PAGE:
Fletcher drew on her own experiences as a babysitter in crafting Dragon's Milk. The author recalled how hard it was to babysit for four unruly little boys, commenting in SAAS: "Now, that took courage. Or stupidity—I'm not sure which. So I envisioned a short fairy tale in which a spunky, fairy-tale girl would babysit something fairy-taleish, like … dragons!" The tale was initially imagined as a short story, however that changed after she first told the story to her then-young daughter. "She was enthralled—and her enthusiasm infected me," Fletcher stated in SAAS, "I decided that I wanted to spend more time with this story—that I would make it into a novel. Little did I suspect that it eventually would turn into a trilogy and take up nearly a decade of my life."
Fletcher detailed in SAAS how some other personal experiences are manifested in her writing. As an early teenager, after years of caring for her pet bird, she gave it away and it died shortly thereafter. "[Although Brecky was old], I am convinced … that she died of a broken heart. … I wonder if this is why birds play such a big part in my books. There are so many birds—doves and falcons in my dragon books, pigeons in my book about Shadow Spinner. Maybe this is my way of atoning for what I did to Brecky. Or maybe it simply reflects the affection I felt for all my birds." Another of her pets, Nimbus the cat, has also been influential. "While I wrote Dragon's Milk, Nimbus sat on my lap, purring and kneading my legs with her claws. It's no coincidence that the draclings thrum and knead Kaeldra's legs with their talons."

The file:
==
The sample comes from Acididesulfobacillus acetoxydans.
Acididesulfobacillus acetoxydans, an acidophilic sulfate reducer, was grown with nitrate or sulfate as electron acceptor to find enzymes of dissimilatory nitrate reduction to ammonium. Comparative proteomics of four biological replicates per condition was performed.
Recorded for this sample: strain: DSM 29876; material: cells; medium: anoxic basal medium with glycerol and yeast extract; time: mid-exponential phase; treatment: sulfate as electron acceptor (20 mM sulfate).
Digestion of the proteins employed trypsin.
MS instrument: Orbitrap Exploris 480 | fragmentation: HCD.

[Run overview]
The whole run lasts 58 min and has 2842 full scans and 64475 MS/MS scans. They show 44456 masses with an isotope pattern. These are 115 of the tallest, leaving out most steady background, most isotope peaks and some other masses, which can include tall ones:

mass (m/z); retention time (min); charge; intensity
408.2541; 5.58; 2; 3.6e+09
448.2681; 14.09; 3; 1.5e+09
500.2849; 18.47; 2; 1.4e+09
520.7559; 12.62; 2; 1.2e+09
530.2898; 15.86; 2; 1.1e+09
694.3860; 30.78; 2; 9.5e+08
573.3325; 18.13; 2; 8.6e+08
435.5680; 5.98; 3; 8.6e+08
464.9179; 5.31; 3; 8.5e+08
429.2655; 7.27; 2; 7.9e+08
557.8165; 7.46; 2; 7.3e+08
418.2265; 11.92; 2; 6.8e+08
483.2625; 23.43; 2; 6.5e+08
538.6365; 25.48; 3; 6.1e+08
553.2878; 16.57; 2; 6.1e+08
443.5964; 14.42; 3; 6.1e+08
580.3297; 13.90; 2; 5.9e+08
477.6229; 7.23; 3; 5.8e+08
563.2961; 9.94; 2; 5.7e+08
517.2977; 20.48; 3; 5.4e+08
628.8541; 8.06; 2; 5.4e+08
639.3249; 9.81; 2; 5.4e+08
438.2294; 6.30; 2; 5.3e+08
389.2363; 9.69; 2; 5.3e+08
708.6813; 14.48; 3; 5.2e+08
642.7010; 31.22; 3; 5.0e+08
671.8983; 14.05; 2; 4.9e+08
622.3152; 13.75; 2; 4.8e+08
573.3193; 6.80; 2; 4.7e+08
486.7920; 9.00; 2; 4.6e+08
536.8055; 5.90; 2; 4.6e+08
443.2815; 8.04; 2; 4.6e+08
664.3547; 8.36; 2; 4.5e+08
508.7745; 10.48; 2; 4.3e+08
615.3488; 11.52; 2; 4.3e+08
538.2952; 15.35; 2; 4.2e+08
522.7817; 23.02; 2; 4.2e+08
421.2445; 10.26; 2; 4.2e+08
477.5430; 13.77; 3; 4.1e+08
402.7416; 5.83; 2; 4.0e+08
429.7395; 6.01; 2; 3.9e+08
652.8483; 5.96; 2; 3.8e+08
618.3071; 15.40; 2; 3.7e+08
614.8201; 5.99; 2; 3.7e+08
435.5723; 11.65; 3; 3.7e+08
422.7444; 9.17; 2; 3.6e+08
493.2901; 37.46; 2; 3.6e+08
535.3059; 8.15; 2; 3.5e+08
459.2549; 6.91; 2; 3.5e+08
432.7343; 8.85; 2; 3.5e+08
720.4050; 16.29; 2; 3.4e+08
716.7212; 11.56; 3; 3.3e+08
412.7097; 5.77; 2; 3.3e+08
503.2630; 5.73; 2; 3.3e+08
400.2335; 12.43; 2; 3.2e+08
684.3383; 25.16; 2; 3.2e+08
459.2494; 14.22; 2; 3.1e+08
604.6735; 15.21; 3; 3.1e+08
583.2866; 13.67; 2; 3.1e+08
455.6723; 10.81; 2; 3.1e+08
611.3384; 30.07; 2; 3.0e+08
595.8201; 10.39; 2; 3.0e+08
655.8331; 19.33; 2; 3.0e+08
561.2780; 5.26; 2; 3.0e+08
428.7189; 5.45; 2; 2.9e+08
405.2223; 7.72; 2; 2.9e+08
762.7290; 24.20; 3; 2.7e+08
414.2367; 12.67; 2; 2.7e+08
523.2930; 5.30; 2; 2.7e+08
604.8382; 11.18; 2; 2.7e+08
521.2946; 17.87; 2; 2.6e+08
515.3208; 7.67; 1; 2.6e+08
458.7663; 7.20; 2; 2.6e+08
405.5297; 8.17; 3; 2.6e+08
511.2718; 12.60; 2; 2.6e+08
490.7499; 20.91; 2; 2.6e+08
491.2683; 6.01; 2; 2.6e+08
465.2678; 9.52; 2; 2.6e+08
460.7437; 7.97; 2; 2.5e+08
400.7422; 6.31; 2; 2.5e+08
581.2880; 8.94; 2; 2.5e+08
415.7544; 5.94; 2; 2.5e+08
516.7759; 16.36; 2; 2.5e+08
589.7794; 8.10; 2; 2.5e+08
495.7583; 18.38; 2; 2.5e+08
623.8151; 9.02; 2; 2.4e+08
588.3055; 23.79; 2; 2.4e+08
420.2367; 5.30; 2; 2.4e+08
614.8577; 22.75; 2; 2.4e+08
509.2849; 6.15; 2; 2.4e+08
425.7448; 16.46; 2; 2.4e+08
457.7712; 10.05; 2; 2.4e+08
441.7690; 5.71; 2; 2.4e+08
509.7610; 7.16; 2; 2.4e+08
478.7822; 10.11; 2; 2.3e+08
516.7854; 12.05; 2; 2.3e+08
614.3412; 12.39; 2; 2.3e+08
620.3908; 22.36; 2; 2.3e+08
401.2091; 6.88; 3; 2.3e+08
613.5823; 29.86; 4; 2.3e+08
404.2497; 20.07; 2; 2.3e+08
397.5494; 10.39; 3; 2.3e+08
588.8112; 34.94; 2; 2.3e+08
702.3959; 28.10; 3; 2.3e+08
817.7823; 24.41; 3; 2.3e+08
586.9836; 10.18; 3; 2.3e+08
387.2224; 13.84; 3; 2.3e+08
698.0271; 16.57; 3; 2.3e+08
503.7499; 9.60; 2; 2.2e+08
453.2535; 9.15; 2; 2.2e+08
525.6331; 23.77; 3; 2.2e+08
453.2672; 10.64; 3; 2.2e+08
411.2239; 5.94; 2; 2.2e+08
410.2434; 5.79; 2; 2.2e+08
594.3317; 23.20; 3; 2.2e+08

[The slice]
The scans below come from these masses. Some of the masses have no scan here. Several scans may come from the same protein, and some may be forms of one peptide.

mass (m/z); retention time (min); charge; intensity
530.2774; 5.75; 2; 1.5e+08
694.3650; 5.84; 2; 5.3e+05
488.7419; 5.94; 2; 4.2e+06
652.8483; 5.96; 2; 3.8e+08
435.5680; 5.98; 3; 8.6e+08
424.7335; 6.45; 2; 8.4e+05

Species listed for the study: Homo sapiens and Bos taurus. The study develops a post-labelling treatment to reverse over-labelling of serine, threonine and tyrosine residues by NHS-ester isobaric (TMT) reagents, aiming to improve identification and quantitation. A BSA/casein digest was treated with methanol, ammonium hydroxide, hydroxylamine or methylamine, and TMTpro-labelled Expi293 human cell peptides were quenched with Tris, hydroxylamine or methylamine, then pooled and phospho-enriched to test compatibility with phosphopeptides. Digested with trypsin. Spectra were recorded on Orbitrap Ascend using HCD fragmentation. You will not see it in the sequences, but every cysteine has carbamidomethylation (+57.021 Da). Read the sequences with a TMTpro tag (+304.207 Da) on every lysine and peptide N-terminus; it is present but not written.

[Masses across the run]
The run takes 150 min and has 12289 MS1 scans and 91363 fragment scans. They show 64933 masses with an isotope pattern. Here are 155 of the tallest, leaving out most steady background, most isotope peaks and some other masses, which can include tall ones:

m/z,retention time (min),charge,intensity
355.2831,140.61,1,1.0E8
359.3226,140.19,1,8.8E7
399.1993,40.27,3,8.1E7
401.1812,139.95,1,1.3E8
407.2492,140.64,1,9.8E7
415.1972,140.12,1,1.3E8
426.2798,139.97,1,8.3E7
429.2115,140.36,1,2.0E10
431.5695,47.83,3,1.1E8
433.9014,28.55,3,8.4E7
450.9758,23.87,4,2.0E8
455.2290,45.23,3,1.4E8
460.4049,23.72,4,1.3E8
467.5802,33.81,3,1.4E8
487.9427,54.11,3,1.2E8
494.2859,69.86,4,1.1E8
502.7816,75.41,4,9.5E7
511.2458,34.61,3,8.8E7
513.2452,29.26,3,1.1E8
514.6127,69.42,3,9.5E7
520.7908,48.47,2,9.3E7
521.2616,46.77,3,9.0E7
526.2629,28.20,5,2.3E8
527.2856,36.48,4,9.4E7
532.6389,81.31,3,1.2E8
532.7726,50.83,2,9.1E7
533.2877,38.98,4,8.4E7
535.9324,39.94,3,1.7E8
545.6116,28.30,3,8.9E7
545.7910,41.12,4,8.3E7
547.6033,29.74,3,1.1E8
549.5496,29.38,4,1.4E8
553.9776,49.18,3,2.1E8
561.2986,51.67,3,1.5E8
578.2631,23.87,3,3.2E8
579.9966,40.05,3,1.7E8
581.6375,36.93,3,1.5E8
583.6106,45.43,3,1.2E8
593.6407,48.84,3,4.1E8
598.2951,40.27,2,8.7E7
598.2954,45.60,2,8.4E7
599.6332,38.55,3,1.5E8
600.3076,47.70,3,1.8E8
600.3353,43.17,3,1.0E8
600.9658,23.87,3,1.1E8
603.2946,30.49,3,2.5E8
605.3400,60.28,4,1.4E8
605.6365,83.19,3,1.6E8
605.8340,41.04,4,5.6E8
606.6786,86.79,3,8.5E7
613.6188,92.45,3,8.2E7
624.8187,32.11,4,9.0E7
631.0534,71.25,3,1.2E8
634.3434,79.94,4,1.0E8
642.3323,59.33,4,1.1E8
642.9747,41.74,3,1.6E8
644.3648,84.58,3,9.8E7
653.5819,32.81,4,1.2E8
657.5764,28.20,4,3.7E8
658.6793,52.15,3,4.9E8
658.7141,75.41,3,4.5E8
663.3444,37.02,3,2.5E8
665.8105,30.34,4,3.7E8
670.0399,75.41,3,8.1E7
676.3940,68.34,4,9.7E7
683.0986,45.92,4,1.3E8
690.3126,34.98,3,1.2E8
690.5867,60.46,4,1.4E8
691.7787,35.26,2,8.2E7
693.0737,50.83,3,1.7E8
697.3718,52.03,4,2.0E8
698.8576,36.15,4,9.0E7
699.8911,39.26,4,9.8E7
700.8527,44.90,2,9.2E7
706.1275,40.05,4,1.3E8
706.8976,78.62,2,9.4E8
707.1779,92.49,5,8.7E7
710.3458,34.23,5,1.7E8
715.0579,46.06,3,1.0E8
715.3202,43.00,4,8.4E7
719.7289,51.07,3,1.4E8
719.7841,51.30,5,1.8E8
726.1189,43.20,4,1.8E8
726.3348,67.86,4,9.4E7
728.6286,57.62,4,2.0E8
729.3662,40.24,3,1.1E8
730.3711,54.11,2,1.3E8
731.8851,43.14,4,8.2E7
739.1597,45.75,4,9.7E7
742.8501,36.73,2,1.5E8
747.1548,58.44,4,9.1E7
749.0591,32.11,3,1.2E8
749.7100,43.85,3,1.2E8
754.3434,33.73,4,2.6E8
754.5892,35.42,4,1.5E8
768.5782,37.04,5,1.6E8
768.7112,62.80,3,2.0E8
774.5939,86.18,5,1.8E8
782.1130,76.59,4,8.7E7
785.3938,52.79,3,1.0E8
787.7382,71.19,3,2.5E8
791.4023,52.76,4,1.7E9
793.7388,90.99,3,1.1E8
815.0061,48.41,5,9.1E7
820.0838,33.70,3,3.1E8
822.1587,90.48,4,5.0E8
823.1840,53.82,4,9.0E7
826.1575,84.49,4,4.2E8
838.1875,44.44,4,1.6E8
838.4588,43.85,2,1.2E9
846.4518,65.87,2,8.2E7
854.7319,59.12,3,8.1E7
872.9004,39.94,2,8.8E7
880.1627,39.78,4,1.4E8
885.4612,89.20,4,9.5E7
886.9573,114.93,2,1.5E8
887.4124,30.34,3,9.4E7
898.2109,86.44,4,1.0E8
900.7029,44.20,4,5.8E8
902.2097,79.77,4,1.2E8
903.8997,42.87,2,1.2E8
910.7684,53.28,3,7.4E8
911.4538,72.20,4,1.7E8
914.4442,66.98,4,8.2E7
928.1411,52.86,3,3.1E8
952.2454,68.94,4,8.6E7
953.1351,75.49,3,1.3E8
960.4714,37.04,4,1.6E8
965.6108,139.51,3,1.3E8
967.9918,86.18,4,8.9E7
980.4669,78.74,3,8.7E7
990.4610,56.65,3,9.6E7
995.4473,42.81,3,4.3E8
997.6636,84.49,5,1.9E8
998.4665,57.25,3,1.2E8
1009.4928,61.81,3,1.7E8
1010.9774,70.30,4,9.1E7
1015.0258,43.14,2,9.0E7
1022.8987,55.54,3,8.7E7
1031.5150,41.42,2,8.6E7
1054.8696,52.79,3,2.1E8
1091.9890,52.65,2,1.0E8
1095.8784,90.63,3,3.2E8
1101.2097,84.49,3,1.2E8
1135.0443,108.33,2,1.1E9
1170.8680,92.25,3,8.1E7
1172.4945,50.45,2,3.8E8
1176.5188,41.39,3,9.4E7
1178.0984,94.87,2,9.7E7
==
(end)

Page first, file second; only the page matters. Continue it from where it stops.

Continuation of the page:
Other intimate details of Fletcher's life have surfaced in her stories. Although now of average height, as a child she grew faster than her peers. She reported in SAAS that "the main characters in my first two novels are tall and gawky, because that's how I still think of myself." Fletcher's daughter, Kelly, is intertwined throughout her writing. As she noted in SAAS: "Kelly has influenced my writing in many ways over the years. Bits of her life sometimes make their way into my books. After reading parts of The Stuttgart Nanny Mafia, Kelly protested, 'Mom, You plagiarized my life!'" At age thirty-nine, Fletcher was diagnosed with cancer. In her SAAS essay, she wrote: "I've never written directly about my year of fighting cancer, and I find it hard to do so even now. But the experience has infiltrated my work. Once during the time when I was writing Sign of the Dove, I heard a Jewish couple speak about the people who helped the German Jews during the Holocaust…. Suddenly, I realized that the book I was writing was about rescuers—people who help those who are in trouble, at risk to themselves and with no expectation of gain. On some level, it was about the people who helped me. And so the book is dedicated to them—my rescuers."